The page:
iTunes Match - First Thoughts

Itunes match

Now that iTunes Match is available  (the $24.99/yr) digital locker offered to iTunes users, you may be wondering how it all works -- before you spend the cash. Ars has a great article, but here is my experience.

My 8,000 songs just finished matching and uploading, and so far so good. iTunes matched over 6,000 of these, and then uploaded the remainders that it couldn't match to it's iTunes catalog. I let it run overnight and by this evening it was complete. Now I have access via iCloud to all of the music that was on my iMac (my full library) on my Macbook Air, iPhone, Apple TV, and iPad.  Performance is fine on my Macbook Air with the music starting in under 3 seconds. On my iPhone, it typically takes between 5-10 seconds - which I think is much too long. If you start on a playlist, it's almost seamless, but the initial start of the first song is the one that takes the longest - frustratingly long. Petty, but when you get used to instantaneous playing (Spotify, RDIO, etc) you get spoiled.

Ars Technica has a great article worth checking out:

iTunes Match: your questions answered

iPhone Event Confirmed - October 4th


FINALLY! iPhone event confirmation - October 4th on the Apple Campus. This is actually one invite that can be somewhat deciphered. The calendar shows 'Tuesday - 4' for Oct 4th, the Clock shows '10' for a 10am event (typical of all Apple events), and the '280' on the Google Maps represents the highway next to Cupertino, Apple's HQ. The Phone emblem and the '1' isn't as clear, but it probably refers to the event title - 'Let's Talk iPhone'. Meaning - one iPhone -- not two.

Sadly, I doubt it's going to be a 4G iPhone. We don't even know if it's going to be an iPhone 5. Maybe just a slight upgrade to the iPhone 4.

I do have a feeling that Apple won't offer a 4G phone until at least 2/3 of the US providers can support it. With 4G service still not prevalent everywhere-- Verizon in over 160 markets (mine included), and AT&T in 5, and Sprint in 40.. Well, I think we will be waiting until next year.

Apple has made mention of not making compromises to go to 4G, and that probably involves waiting for a lower power consumption chipset.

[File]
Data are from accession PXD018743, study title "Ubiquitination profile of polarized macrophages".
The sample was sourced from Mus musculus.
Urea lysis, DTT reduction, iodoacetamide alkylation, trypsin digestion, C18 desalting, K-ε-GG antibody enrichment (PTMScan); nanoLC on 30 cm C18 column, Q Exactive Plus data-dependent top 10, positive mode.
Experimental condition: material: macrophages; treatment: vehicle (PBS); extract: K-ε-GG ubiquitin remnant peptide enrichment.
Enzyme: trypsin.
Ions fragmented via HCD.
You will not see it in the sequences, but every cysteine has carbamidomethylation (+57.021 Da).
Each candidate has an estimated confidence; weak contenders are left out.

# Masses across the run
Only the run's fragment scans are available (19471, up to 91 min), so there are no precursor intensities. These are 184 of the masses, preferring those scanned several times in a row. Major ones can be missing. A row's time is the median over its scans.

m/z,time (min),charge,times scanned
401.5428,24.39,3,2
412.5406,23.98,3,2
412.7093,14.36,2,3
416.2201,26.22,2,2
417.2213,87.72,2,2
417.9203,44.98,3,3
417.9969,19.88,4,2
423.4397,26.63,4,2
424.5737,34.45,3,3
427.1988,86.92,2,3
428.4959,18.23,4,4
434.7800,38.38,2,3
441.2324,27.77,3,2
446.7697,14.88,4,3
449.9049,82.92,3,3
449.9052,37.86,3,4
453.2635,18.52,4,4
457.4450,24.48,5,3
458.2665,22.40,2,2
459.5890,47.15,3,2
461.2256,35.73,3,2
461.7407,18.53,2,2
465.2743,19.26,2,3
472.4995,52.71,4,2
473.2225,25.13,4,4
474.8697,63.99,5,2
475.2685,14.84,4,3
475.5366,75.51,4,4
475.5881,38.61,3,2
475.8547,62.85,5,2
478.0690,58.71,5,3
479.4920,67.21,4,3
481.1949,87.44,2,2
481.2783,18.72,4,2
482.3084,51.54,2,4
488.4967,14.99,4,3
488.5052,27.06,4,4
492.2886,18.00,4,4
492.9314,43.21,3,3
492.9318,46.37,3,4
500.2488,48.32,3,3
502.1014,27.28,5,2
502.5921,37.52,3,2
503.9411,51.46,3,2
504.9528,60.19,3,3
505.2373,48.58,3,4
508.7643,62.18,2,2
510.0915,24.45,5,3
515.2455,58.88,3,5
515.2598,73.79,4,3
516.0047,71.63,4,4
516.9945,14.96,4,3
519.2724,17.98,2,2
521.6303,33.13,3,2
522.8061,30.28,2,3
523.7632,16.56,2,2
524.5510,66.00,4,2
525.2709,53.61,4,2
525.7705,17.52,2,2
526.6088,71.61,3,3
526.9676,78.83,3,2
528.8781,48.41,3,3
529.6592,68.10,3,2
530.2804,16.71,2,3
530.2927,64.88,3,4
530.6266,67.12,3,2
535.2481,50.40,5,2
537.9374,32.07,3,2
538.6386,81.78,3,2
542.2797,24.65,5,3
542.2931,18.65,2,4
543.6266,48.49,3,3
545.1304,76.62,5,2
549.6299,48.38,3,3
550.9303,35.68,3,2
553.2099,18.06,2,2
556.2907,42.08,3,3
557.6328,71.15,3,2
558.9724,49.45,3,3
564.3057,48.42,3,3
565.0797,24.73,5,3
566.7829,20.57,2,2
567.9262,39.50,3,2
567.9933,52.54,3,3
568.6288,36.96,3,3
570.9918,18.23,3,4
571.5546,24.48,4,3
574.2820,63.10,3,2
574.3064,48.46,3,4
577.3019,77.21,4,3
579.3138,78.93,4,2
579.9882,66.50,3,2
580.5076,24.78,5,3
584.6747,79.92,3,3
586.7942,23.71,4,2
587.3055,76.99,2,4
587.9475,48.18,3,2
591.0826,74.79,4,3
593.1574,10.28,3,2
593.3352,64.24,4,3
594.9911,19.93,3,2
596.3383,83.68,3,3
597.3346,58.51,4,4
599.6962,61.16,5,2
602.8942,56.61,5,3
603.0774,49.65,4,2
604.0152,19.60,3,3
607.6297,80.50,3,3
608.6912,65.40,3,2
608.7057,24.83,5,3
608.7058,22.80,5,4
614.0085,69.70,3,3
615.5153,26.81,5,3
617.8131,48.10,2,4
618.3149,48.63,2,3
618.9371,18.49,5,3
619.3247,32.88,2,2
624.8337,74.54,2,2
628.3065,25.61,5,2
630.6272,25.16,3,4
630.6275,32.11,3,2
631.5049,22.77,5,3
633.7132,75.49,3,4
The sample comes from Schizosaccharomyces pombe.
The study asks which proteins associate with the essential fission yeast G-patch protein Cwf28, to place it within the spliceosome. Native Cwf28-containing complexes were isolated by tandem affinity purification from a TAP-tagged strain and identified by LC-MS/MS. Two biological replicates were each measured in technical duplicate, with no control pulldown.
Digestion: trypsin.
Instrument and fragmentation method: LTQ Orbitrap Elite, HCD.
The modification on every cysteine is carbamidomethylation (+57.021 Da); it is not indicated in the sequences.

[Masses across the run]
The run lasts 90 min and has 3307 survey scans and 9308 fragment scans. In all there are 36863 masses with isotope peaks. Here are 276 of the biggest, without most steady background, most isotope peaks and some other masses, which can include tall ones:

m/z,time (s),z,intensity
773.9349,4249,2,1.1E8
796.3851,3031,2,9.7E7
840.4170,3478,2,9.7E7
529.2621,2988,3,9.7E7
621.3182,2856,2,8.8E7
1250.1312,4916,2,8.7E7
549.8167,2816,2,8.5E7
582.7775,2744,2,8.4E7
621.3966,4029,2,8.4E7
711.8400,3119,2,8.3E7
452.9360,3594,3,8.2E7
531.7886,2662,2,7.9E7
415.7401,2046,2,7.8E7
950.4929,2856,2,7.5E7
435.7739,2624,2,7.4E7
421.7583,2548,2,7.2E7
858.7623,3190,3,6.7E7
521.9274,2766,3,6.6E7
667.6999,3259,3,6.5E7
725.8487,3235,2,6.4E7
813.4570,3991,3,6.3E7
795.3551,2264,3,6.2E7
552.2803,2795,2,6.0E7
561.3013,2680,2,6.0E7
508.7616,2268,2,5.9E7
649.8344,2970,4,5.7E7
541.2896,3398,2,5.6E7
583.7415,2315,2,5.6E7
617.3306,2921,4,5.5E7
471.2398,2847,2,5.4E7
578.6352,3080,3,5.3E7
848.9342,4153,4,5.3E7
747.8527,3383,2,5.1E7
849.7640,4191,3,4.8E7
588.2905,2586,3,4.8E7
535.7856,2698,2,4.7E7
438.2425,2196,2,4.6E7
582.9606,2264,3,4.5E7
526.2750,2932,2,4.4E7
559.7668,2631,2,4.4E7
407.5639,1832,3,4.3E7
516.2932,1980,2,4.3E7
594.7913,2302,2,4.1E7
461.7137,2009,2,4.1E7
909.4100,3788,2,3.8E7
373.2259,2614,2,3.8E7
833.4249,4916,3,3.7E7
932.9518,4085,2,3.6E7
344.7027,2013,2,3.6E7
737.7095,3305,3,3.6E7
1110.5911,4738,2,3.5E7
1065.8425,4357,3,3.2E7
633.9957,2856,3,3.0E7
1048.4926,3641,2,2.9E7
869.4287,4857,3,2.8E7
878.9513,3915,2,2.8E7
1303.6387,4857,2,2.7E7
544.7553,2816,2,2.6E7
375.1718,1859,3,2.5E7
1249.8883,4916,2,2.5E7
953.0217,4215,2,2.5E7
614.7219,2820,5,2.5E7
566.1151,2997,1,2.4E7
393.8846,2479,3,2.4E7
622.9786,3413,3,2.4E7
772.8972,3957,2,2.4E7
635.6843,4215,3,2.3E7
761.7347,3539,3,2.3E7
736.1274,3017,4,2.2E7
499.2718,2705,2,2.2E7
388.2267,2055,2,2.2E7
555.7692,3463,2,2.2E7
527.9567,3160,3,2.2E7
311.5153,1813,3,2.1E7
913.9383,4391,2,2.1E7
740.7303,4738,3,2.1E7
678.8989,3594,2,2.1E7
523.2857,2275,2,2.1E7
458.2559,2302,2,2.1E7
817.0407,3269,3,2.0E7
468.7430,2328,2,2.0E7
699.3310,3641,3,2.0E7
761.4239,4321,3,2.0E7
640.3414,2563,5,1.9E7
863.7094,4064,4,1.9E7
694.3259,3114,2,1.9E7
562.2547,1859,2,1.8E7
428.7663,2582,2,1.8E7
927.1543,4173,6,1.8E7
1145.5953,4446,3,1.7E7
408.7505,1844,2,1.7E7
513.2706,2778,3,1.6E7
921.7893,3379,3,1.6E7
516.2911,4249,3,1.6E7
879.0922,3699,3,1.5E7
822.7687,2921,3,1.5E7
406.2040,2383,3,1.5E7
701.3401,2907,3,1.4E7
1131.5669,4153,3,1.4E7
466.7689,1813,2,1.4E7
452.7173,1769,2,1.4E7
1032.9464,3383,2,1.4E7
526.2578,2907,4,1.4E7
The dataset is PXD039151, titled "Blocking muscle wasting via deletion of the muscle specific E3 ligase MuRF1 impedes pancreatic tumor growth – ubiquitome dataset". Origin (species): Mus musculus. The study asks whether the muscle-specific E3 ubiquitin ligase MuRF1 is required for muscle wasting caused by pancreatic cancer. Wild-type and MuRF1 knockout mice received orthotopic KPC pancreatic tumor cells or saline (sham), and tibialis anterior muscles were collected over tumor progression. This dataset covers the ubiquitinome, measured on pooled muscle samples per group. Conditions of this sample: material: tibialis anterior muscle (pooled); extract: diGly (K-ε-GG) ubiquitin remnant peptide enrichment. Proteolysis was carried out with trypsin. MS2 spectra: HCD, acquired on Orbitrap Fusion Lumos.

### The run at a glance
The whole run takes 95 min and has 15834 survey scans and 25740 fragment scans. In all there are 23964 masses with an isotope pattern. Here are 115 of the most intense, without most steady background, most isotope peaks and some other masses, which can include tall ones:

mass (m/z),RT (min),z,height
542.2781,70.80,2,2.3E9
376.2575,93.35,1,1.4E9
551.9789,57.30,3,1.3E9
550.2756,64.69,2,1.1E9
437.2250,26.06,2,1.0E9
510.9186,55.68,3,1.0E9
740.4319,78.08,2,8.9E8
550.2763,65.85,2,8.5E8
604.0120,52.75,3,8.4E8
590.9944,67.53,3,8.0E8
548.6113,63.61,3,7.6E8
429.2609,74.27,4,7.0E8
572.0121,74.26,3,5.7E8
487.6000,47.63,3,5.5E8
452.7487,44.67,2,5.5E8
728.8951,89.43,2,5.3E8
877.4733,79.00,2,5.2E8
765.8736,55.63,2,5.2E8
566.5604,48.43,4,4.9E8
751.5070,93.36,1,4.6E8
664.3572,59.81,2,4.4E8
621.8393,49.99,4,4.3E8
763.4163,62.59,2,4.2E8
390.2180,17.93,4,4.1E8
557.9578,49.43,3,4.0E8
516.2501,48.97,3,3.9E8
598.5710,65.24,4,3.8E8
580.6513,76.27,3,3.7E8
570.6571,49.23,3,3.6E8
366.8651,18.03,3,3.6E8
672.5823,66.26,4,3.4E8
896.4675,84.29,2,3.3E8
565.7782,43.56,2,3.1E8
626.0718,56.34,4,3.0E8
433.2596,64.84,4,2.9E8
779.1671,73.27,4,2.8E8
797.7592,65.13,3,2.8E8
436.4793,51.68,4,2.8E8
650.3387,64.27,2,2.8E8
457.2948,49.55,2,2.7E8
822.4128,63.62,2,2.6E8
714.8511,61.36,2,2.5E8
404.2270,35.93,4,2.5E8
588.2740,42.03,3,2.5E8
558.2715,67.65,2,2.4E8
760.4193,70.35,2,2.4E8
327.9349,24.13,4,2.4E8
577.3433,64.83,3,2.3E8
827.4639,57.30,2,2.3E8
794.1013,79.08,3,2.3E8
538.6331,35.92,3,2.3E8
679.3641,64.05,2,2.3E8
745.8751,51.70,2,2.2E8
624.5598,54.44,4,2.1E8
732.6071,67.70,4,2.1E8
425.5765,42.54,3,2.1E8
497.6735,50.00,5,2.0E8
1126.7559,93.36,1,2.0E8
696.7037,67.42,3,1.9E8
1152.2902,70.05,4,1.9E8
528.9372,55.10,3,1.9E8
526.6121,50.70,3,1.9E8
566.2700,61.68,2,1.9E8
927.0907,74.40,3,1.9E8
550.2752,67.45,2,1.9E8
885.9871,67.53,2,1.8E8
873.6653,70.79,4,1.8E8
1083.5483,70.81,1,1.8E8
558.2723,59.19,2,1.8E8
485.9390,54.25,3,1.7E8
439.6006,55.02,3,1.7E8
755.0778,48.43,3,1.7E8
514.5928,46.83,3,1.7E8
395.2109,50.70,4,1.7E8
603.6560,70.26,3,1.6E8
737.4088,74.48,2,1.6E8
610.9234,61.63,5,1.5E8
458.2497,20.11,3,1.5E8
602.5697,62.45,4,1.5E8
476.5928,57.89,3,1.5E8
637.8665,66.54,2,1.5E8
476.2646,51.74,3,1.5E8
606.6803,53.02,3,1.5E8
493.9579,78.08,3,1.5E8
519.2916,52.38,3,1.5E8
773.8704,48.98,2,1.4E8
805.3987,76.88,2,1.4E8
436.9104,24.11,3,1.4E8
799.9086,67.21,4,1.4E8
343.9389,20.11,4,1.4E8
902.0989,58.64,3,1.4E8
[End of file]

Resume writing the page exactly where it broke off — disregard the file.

Still, this iPhone will be worth the long wait -- and iOS 5 is incredible.



Restore Data, Pictures, and more from iOS Applications

As iOS 5 approaches,  I would like to start fresh and no longer sync my iPhone & iPad to my iMac as my primary, and use my notebook instead. As I was looking for ways to do this without losing data, as some apps don't sync to the cloud, I need some methods to recover data from applications.

For example, I routinely scan in receipts using 'JotNot Pro', a wonderful scanning utility for the iPhone. I typically scan receipts, upload them to Evernote, and also save a local copy. The local copy is what I want to transfer over after my clean install so I will still have that data inside of the application in case I need to look something up and can't get online.

In fact, JotNot Pro is just one, there are several applications that I want to grab that data from -- Nike +, numerous high scores and saves from games, etc. As I've been working on a way to do this, I think I found a few cool utilities with the help of an easy to follow article from iSource.

Note: Before you start, if you have encrypted backups enabled, you may want to consider creating at least one unencrypted backup to get the full use of the utilities below. Use your own discretion on this, but your mileage may vary if you are working with encrypted backups.


Iphonebackupextractor icon


iPhone/iPod Touch Backup Extractor - This application lets you extract the data from your backups that are created each time you sync to iTunes. You can extract the data for each application with this app.

Iexplorer icon


iExplorer - This little app lets you browse your iOS device as if it was a USB Flash drive. You can scan through all of the files and folders and copy what you need.

Picturescue icon


Picturescue - This app scans the backups from all of the iOS devices you have synced to iTunes and lets you extract the photos from them. Perfect for when you have lost your phone or it has been broken. Easy to use interface, and it works as advertised, but it is not FREE.  However, if you want your precious memories back, can you really put a price on that? For $4.99, this app is a steal and worth every penny. Note -- if you do encrypted backups, this is not going to work. That's why you do encrypted backups.. So some nefarious person that has stolen you iPhone can't do this.

I've made all of these 'must have' apps for that 'just in case' scenario. You know -- Just in case I lose my phone, just in case it breaks, or just in case I want to do a clean install. As a suite, they have enabled me to accomplish my main goal -- backup up the data and being able to restore specific pieces of information into a clean install. It's not for the novice, but then again, it's not rocket science...

Checking Data Before iCloud Hits

Before iCloud hits, I decided to check out my data usage for the iPhone 4s in our family. We have two iPhones on AT&T, mine and my wife's.  I'm on Wi-Fi usually, but I do travel a lot and stream a lot of music and podcasts. My wife is on Wi-Fi most of the time too, but, my daughter tends to use the Netflix app way more than we probably should allow. I'm not sure exactly what, but something started spiking our data in August & September. We aren't using iOS 5, so I'm not sure what it could be. Anybody else seeing this trend? If you want to take a look at yours, login to your wireless account and you should be able to get similar graphs.


Wife's Data Usage (Top) My Data Usage (Bottom)
Wife's Data

My Data